Because we all wanted a ‘Falls View’ room [£30 extra] we were not able to have a disabled room. However, the room was large and roomy but again the bed was too high. The bathroom was adequate and this time the door opened inside and there was just enough room to get into the bathroom and close the door. The gap between the toilet and the bathroom door was so tight that one of our party nearly got stuck and could not manoeuvre the wheelchair enough to re-open the door without a real struggle.
We ate in hotels in some places but where this was not available we ate out. For the most part it was a choice between very expensive ‘good’ restaurants or cheap chains of ‘fast’ food. However, there were some ‘family’ restaurants offering good, wholesome but cheap fare. Below are a number of places we tried. Some of us also sent out for meals that were delivered to hotels. It was hard to find fish let alone vegetarian fare anywhere. Portion size was a shock and definitely of North American proportions – try children’s portions or ‘lunch’ portions if you cannot manage it.
We mostly ate ‘Subs’ otherwise known as ‘Subways’ or ‘Submarines’ for lunch. This is a six-inch or 12 inch filled baguette. We also snacked on ‘Tim Bits’ or ‘Donut Holes’ from the very plentiful ‘Tim Horton’s’ chain of coffee and donut places. They do excellent fresh coffee to go in their own branded mugs and all had accessible toilets – a godsend for our group as no hamlet, however small, can do without its ‘Timmies’.
Crabby Joe’s Tap & Grill – 395 Grand Avenue West. This was a cheap place with food mostly based on Pasta. The speciality were “cheese sizzlers” which turned out to be flambéed cheese with a sort of salsa and pitta bread – OK if you like very salty cheese. It was however cheap and the pasta was OK.
Kelsey’s – 804 Richmond Street. Kelsey’s is a chain of fast food restaurants. We ate here twice which is, I guess, a recommendation. Chicken wings, salmon, burgers, beer and deserts all in HUGE portions. The beer was good and plentiful bought in jugs.
Pranovi’s – 49 Keil Drive South The best restaurant in town and a place we ate in three times. This had lovely Italian cooking with a friendly chef/owner who could accommodate variations to suit any palette – highly recommended.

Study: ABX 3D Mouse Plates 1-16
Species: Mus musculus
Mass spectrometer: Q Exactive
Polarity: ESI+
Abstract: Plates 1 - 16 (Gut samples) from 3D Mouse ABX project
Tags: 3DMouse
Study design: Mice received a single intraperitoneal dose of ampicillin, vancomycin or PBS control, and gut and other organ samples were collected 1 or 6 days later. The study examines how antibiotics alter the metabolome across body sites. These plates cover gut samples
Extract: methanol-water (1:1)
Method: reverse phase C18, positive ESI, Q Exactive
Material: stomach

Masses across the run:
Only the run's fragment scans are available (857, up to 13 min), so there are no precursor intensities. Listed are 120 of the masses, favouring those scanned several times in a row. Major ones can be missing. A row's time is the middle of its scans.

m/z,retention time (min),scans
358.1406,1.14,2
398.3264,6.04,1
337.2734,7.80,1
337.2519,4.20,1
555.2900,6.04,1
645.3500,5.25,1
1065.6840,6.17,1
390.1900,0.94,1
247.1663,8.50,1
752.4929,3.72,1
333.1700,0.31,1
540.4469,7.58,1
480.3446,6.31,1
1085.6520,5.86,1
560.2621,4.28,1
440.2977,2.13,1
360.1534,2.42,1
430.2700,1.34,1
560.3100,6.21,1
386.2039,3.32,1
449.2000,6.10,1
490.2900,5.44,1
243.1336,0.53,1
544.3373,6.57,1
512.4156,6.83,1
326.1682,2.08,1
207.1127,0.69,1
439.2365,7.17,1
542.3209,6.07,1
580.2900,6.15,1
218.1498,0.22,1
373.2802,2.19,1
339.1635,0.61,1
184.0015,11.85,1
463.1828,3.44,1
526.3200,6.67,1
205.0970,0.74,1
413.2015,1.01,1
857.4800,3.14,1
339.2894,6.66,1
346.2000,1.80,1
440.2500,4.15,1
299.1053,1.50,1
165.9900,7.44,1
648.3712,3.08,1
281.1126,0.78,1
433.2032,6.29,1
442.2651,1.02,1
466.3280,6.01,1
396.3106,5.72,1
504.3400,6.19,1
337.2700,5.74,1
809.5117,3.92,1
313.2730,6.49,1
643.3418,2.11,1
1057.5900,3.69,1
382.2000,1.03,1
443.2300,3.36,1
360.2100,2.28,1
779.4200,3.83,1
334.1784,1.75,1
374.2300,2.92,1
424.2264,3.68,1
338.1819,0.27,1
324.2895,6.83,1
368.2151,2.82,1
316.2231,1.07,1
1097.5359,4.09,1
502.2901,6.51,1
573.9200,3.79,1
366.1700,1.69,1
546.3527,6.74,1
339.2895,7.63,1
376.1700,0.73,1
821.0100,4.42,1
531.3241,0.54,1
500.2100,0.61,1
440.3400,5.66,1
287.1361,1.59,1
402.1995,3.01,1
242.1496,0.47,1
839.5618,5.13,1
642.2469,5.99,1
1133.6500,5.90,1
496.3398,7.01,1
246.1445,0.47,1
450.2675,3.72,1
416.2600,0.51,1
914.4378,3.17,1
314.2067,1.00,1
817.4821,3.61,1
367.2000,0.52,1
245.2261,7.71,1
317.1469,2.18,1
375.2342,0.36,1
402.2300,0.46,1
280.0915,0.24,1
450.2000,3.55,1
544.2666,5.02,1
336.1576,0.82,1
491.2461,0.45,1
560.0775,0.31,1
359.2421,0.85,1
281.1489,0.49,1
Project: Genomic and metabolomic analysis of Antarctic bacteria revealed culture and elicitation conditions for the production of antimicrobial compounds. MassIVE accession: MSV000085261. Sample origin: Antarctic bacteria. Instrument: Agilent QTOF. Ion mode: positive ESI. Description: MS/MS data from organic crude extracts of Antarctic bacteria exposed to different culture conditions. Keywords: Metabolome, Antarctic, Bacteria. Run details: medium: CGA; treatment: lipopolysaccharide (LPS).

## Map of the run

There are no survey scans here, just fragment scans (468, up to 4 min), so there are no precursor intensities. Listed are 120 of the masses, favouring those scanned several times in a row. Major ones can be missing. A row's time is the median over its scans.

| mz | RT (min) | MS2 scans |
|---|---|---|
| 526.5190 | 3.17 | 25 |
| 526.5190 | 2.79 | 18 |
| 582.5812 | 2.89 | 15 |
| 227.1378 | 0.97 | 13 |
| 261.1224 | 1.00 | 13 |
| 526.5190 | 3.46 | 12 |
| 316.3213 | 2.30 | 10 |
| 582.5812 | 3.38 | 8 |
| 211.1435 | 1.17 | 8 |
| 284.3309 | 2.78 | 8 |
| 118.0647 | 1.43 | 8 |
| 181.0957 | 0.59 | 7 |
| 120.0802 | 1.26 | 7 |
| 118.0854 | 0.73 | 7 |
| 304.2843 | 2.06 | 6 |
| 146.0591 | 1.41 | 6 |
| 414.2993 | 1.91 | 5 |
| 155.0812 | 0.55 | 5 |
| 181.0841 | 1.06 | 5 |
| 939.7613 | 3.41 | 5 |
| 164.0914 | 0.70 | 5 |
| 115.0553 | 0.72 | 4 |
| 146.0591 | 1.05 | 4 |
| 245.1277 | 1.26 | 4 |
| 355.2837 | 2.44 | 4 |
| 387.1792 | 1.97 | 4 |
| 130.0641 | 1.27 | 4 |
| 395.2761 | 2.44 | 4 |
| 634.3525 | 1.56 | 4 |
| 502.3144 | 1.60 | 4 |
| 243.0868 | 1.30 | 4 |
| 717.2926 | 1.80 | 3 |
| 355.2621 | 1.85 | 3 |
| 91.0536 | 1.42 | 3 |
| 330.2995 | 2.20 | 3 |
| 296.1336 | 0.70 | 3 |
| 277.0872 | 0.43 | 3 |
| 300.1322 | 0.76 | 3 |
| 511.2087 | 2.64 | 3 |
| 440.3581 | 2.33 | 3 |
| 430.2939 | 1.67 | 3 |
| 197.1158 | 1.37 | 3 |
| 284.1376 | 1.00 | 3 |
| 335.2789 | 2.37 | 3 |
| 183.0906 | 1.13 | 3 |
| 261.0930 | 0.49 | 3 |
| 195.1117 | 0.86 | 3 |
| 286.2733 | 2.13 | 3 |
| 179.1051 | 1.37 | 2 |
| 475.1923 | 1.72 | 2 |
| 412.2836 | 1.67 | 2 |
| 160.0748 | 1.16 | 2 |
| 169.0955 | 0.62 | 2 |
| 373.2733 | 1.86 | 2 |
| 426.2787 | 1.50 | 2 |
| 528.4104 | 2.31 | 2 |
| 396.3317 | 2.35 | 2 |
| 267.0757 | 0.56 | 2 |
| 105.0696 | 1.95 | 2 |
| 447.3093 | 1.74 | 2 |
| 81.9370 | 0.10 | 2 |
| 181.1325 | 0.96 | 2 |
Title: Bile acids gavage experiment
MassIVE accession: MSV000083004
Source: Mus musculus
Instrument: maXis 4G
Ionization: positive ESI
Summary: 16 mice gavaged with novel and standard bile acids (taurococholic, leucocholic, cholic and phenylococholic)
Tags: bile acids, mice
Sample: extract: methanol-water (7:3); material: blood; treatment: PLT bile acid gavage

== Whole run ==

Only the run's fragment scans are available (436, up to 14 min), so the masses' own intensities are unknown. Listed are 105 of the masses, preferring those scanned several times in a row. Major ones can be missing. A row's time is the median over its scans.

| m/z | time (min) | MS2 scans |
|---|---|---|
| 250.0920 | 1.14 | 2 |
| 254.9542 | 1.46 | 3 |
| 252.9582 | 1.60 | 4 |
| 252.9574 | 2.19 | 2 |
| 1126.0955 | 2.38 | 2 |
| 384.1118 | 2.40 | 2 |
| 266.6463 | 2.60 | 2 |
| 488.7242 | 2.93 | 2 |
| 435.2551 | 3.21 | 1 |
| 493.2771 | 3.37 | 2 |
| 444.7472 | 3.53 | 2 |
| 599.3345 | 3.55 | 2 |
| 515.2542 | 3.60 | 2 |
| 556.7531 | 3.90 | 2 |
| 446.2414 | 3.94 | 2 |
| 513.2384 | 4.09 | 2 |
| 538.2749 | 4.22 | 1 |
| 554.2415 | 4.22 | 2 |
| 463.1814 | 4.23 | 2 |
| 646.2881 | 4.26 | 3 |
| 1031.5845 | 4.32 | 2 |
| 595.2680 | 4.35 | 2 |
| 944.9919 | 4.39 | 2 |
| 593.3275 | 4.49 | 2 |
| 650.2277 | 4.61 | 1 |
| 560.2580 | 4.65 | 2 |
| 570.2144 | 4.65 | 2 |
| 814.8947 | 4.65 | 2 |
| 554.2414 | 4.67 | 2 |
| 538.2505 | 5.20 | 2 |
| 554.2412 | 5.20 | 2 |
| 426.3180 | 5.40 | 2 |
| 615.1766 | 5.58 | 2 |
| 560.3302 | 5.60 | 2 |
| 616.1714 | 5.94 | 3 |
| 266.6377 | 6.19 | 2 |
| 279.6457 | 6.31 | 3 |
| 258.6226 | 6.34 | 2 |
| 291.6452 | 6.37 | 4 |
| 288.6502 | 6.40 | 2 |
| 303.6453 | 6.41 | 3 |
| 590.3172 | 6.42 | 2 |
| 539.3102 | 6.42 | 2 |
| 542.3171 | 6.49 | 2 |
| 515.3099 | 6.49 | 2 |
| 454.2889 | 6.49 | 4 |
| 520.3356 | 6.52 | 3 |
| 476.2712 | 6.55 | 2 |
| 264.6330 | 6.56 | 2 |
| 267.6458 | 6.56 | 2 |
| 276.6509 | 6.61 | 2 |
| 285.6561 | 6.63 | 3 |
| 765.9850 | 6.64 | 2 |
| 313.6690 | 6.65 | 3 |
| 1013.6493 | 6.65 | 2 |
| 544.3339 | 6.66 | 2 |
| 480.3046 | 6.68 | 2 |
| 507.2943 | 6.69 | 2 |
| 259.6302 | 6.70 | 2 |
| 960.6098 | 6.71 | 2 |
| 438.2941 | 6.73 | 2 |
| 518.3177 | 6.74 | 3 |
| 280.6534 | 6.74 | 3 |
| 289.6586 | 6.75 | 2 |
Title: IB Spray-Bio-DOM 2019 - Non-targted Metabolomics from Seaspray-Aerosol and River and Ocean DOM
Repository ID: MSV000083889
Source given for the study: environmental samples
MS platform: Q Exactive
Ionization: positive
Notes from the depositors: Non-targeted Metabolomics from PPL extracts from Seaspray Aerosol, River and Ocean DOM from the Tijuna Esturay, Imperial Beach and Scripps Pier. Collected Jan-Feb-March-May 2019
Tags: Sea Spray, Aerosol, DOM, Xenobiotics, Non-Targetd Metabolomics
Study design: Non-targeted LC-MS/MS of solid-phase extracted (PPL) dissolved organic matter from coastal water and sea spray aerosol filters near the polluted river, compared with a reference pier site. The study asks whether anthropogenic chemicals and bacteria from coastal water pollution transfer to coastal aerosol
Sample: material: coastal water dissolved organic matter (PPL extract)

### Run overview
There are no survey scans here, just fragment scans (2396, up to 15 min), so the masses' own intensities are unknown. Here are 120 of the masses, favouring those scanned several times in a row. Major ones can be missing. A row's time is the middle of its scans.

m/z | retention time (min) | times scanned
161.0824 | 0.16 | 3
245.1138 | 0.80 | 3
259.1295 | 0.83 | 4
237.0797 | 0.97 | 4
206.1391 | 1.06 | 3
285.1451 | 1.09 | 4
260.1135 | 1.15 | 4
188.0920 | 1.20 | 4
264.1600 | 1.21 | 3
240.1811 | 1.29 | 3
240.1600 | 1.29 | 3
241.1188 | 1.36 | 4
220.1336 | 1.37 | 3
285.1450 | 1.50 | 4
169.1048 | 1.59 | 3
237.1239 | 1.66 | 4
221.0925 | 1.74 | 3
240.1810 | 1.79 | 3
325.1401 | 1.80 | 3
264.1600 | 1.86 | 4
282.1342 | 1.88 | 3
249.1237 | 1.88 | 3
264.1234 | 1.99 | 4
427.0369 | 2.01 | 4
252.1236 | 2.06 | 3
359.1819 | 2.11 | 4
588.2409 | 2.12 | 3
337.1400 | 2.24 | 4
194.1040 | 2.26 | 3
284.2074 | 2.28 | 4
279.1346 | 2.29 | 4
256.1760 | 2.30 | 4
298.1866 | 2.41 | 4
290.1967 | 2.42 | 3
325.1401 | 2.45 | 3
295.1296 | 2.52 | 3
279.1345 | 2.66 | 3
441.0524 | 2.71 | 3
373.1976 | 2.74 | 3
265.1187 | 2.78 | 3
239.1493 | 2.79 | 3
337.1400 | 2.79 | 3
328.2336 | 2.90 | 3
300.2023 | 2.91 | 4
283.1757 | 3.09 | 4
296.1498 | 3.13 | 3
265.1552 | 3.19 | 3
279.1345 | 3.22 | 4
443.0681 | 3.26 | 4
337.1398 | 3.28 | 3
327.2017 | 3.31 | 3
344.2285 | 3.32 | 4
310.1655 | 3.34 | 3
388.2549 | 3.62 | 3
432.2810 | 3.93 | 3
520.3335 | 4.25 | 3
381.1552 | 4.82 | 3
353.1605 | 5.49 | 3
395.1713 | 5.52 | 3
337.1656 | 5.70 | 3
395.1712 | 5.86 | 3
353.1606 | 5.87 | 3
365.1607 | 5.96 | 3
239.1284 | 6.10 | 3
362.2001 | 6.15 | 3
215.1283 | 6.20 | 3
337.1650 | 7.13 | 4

Britannia We went to the Britannia on two occasions and can recommend it highly. Food is very “British” but none the worse for that. Traditional, fish & chips, pasties and mushy peas, but also very well cooked scallops and prawns etc., with excellent desserts and, joy of joys, Guinness or other stouts and English ales.
Holiday Inn The paucity of breakfast at the Comfort Inn led us to breakfast twice at the Trenton Holiday Inn and very good it was too with the usual offer of stacks of pancakes and maple syrup with hash browns and eggs over easy, yummy!
We took a disabled permit with us and this was never challenged for parking etc. Just as well as we could not get a local permit as the whole of the civil service (including the parks dept) had been on strike up to a week before our arrival.
Our original plan had been to have two vehicles and drivers and to hire them through a specialist group in the USA. Unfortunately border crossing times since 11/9 made that plan less attractive and a last minute withdrawal of the second driver led to the group having to use just one (cramped) vehicle.
A 15-seater with front and back rows removed meant that we could accommodate luggage and wheelchairs etc. but it left the seating very, very cramped and uncomfortable and this was the worst aspect of the trip. It did not stop us birding or ruin the holiday but it came close at some times for some of the group. ALL PARTICIPANTS WOULD HAVE HAPPILY PAID EXTRA TO HAVE TWO VEHICLES. It was not just that travelling was uncomfortable it also meant that birding from the vehicle (a must a times for a group with limited mobility) was difficult and views very restricted, especially as we had been promised that everyone will get a window seat.
It is worth noting that Pelee closes when the car park is full but an exception was made for our group. Many people arrive very early and staying a long way off is even more of a problem when participants need more than average time to ready themselves in the mornings.
Access to the vehicle was by a set of ramps of ingenious robust design supplied by Jerry Dick of Engineering Applications Ltd. Of 42 Ellesboro Drive, Mississauga, Ontario. Tel: (905) 826-2492 email.
Birding Areas Accessibility
Access to birding areas was a disappointment. Canada does, undoubtedly, do better than many countries but is still trapped in a non-social model of disability just like the rest of the world. Disability is, like most places, still synonymous with ‘wheelchair user’ and what provisions are made are for wheelchair users not those with other mobility problems let alone other disabilities. Only Pelee had any mobility aids (push wheelchairs) on offer and run an accessible road train out the two kilometres or so to the point. Unlike at the British Bird Fair or National Trust there are no self propelled or motorised chairs available.
Some trails are wheelchair accessible and have boardwalks etc. I was disappointed by the lack of places for the ‘hard of walking’ to rest. I do not expect or want proper seating but, as the President of our US branch often says, they could leave some of the larger fallen trees in places where we can perch on them! Having said that some places (such as Rondeau) does have short trails with some seating and others, such as Ojibway makes some provision.